Eclampsia , Posterior Leukoencephalopathy Syndrome , Adult , Cesarean Section , Female , Humans , Magnetic Resonance Imaging , Posterior Leukoencephalopathy Syndrome/diagnostic imaging , Posterior Leukoencephalopathy Syndrome/etiology , Postpartum Period , Pregnancy
14.
15.
J Korean Med Sci ; 36(44): e309, 2021 Nov 15.
Article in English | MEDLINE | ID: covidwho-1593105

ABSTRACT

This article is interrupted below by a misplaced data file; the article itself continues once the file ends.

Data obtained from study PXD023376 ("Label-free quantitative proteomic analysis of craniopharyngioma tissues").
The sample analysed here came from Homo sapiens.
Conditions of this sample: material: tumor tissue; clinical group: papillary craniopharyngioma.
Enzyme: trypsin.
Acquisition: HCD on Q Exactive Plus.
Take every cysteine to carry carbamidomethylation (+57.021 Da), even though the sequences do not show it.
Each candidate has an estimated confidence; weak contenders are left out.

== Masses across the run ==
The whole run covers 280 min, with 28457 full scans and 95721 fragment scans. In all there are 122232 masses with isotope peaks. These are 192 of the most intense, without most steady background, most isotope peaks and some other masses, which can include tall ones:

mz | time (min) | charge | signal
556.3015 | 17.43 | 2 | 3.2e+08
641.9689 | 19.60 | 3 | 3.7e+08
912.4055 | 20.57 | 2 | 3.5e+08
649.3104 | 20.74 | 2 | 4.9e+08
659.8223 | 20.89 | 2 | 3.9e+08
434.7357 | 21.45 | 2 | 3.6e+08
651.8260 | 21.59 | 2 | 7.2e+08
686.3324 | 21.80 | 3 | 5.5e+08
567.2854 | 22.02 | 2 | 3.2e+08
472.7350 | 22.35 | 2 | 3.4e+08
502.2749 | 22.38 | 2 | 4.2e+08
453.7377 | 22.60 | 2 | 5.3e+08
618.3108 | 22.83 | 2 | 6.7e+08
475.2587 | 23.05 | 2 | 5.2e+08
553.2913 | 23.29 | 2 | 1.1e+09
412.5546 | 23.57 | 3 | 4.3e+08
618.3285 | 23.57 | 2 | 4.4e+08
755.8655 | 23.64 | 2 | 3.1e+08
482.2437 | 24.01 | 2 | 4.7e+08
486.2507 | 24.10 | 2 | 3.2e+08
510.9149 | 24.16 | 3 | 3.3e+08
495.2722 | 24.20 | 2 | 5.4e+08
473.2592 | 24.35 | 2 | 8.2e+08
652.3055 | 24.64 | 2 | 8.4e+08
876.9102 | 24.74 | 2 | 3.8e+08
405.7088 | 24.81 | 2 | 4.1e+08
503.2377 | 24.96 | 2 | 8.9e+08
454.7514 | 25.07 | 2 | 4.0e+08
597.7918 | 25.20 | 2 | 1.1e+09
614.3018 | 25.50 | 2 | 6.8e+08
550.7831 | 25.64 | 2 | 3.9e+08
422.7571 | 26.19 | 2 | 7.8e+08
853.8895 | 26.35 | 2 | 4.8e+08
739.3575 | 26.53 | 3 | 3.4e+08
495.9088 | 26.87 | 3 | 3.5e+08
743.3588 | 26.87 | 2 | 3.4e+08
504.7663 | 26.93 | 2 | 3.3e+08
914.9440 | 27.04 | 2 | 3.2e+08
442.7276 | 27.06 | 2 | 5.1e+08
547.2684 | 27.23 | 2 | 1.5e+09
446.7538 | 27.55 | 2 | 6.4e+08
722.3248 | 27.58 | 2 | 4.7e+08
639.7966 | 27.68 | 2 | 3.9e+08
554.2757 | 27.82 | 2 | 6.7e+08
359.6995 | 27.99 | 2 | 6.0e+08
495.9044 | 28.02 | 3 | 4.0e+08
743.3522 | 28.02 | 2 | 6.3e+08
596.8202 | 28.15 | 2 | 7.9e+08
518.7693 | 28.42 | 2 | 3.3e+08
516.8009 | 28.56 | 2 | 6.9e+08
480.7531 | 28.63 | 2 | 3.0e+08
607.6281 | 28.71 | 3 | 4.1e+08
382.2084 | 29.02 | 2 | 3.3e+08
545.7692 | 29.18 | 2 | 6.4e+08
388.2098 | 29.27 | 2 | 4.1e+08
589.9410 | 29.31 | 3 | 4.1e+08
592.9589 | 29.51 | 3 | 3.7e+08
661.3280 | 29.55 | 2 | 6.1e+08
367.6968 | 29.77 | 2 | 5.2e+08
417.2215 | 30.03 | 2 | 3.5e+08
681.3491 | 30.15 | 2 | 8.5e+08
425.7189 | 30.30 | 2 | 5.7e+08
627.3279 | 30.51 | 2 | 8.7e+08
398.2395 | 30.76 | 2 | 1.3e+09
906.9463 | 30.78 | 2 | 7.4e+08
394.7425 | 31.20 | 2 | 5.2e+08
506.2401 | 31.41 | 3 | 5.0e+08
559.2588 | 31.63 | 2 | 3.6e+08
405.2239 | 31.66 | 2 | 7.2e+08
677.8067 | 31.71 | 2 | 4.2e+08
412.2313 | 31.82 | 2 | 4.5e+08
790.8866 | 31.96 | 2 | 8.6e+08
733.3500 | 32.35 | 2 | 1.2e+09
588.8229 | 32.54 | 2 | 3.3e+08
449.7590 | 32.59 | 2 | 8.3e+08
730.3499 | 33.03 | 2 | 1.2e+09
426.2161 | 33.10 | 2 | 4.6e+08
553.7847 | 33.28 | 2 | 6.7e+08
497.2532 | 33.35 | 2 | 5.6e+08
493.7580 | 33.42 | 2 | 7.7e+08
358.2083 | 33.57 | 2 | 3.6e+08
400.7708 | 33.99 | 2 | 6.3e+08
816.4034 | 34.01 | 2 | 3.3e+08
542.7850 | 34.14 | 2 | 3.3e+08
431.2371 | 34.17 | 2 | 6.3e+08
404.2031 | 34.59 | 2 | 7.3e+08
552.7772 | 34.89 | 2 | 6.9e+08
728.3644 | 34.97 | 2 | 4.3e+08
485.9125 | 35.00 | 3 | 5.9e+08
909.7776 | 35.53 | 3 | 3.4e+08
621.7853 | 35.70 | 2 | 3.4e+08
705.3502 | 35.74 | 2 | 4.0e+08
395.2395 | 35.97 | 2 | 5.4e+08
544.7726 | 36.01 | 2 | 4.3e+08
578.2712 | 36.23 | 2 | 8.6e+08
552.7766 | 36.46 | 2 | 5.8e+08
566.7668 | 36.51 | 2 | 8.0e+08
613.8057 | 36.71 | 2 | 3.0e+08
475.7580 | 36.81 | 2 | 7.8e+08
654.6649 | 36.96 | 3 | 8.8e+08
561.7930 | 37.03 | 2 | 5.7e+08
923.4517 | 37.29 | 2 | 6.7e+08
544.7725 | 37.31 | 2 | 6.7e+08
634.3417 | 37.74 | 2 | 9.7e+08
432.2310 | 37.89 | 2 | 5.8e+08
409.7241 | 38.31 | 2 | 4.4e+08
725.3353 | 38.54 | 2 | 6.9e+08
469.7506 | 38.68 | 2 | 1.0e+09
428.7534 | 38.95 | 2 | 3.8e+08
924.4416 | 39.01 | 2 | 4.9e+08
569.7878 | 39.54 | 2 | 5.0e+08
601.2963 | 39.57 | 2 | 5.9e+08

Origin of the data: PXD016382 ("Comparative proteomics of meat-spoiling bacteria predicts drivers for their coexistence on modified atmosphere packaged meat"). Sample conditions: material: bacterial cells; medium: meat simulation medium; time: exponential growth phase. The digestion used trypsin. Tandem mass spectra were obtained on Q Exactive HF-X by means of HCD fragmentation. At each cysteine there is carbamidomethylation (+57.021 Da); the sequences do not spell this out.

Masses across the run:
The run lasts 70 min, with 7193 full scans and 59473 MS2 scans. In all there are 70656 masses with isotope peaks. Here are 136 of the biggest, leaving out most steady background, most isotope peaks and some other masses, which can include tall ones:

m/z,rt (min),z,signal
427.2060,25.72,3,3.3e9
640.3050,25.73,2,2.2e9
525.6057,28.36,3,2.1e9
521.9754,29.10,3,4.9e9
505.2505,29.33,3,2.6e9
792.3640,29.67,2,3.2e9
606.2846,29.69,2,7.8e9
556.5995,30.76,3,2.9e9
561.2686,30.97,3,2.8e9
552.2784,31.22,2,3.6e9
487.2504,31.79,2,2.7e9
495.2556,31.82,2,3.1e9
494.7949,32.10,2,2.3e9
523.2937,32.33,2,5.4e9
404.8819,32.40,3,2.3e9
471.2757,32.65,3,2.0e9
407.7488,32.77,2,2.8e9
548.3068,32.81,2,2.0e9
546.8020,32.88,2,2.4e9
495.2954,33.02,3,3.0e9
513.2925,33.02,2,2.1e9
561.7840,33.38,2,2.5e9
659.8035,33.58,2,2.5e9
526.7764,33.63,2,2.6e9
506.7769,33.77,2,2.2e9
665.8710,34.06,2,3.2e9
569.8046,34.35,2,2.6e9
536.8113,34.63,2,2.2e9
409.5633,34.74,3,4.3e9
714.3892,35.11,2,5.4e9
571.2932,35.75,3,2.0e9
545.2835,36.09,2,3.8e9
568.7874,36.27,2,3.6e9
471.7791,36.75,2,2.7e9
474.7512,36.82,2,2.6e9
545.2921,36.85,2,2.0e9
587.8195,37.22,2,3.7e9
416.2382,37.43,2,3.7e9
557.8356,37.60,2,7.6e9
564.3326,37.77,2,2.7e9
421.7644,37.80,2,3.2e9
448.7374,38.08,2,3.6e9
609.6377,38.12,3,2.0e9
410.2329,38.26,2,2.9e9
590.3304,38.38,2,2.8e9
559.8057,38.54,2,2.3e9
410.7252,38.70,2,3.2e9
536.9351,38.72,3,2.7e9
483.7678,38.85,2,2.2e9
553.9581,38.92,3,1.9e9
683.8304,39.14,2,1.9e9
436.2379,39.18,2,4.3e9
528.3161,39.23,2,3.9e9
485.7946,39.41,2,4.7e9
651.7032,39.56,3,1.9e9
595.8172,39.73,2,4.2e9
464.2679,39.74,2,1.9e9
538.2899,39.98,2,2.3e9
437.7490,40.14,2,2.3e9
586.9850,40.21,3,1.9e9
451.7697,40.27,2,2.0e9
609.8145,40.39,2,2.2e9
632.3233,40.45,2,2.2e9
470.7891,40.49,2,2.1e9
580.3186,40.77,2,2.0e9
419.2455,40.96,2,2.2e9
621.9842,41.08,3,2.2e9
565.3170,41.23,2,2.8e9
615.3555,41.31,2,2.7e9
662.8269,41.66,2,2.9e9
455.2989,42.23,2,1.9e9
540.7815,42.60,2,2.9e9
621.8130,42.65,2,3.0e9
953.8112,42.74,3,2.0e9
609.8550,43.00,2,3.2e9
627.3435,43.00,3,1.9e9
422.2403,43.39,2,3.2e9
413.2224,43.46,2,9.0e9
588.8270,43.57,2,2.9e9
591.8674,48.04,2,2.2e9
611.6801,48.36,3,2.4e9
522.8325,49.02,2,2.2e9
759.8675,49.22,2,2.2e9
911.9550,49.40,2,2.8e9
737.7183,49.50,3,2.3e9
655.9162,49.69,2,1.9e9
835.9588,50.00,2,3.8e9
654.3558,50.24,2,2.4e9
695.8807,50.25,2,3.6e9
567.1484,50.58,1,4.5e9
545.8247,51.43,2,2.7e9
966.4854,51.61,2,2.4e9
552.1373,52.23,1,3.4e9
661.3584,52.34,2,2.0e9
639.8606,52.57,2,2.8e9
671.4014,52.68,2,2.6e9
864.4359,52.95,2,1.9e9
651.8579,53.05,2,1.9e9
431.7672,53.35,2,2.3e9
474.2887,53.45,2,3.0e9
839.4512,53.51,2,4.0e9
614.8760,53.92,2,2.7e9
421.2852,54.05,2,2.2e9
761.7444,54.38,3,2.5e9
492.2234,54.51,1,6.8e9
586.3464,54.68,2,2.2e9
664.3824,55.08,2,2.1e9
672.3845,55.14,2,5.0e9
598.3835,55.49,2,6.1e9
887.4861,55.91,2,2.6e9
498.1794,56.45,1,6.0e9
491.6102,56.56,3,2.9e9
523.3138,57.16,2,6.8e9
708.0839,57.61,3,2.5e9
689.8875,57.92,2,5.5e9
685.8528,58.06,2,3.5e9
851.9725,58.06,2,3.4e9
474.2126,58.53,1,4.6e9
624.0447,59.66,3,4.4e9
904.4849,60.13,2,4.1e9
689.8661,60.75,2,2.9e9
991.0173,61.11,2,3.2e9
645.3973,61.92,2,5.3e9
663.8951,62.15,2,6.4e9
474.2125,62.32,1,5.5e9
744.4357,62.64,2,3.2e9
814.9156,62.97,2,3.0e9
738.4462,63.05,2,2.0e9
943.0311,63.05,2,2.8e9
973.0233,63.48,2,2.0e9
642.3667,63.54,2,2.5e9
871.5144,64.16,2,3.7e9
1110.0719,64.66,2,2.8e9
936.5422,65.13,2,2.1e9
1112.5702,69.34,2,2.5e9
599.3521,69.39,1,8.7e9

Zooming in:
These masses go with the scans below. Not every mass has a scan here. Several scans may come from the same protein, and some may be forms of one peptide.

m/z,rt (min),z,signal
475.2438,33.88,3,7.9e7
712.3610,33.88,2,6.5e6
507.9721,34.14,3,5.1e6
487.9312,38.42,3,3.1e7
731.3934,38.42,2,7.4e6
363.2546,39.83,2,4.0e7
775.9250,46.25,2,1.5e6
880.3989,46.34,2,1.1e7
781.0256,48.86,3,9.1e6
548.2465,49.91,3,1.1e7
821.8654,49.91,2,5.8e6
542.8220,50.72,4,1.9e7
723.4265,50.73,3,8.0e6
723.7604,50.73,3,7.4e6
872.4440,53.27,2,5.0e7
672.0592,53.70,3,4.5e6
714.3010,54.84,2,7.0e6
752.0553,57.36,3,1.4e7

BACKGROUND: We assessed maternal and neonatal outcomes of critically ill pregnant and puerperal patients in the clinical course of coronavirus disease 2019 (COVID-19). METHODS: Records of pregnant and puerperal women with polymerase chain reaction positive COVID-19 virus who were admitted to our intensive care unit (ICU) from March 2020 to August 2021 were investigated. Demographic, clinical and laboratory data, pharmacotherapy, and neonatal outcomes were analyzed. These outcomes were compared between patients that were discharged from ICU and patients who died in ICU. RESULTS: Nineteen women were included in this study. Additional oxygen was required in all cases (100%). Eight patients (42%) were intubated and mechanically ventilated. All patients that were mechanically ventilated have died. Increased levels of C-reactive protein (CRP) was seen in all patients (100%). D-dimer values increased in 15 patients (78.9%); interleukin-6 (IL-6) increased in 16 cases (84.2%). Sixteen patients used antiviral drugs. Eleven patients were discharged from the ICU and eight patients have died due to complications of COVID-19 showing an ICU mortality rate of 42.1%. Mean number of hospitalized days in ICU was significantly lower in patients that were discharged (P = 0.037). Seventeen patients underwent cesarean-section (C/S) (89.4%). Mean birth week was significantly lower in patients who died in ICU (P = 0.024). Eleven preterm (57.8%) and eight term deliveries (42.1%) occurred. CONCLUSION: High mortality rate was detected among critically ill pregnant/parturient patients followed in the ICU. Main predictors of mortality were the need of invasive mechanical ventilation and higher number of days hospitalized in ICU. Rate of C/S operations and preterm delivery were high. Pleasingly, the rate of neonatal death was low and no neonatal COVID-19 occurred.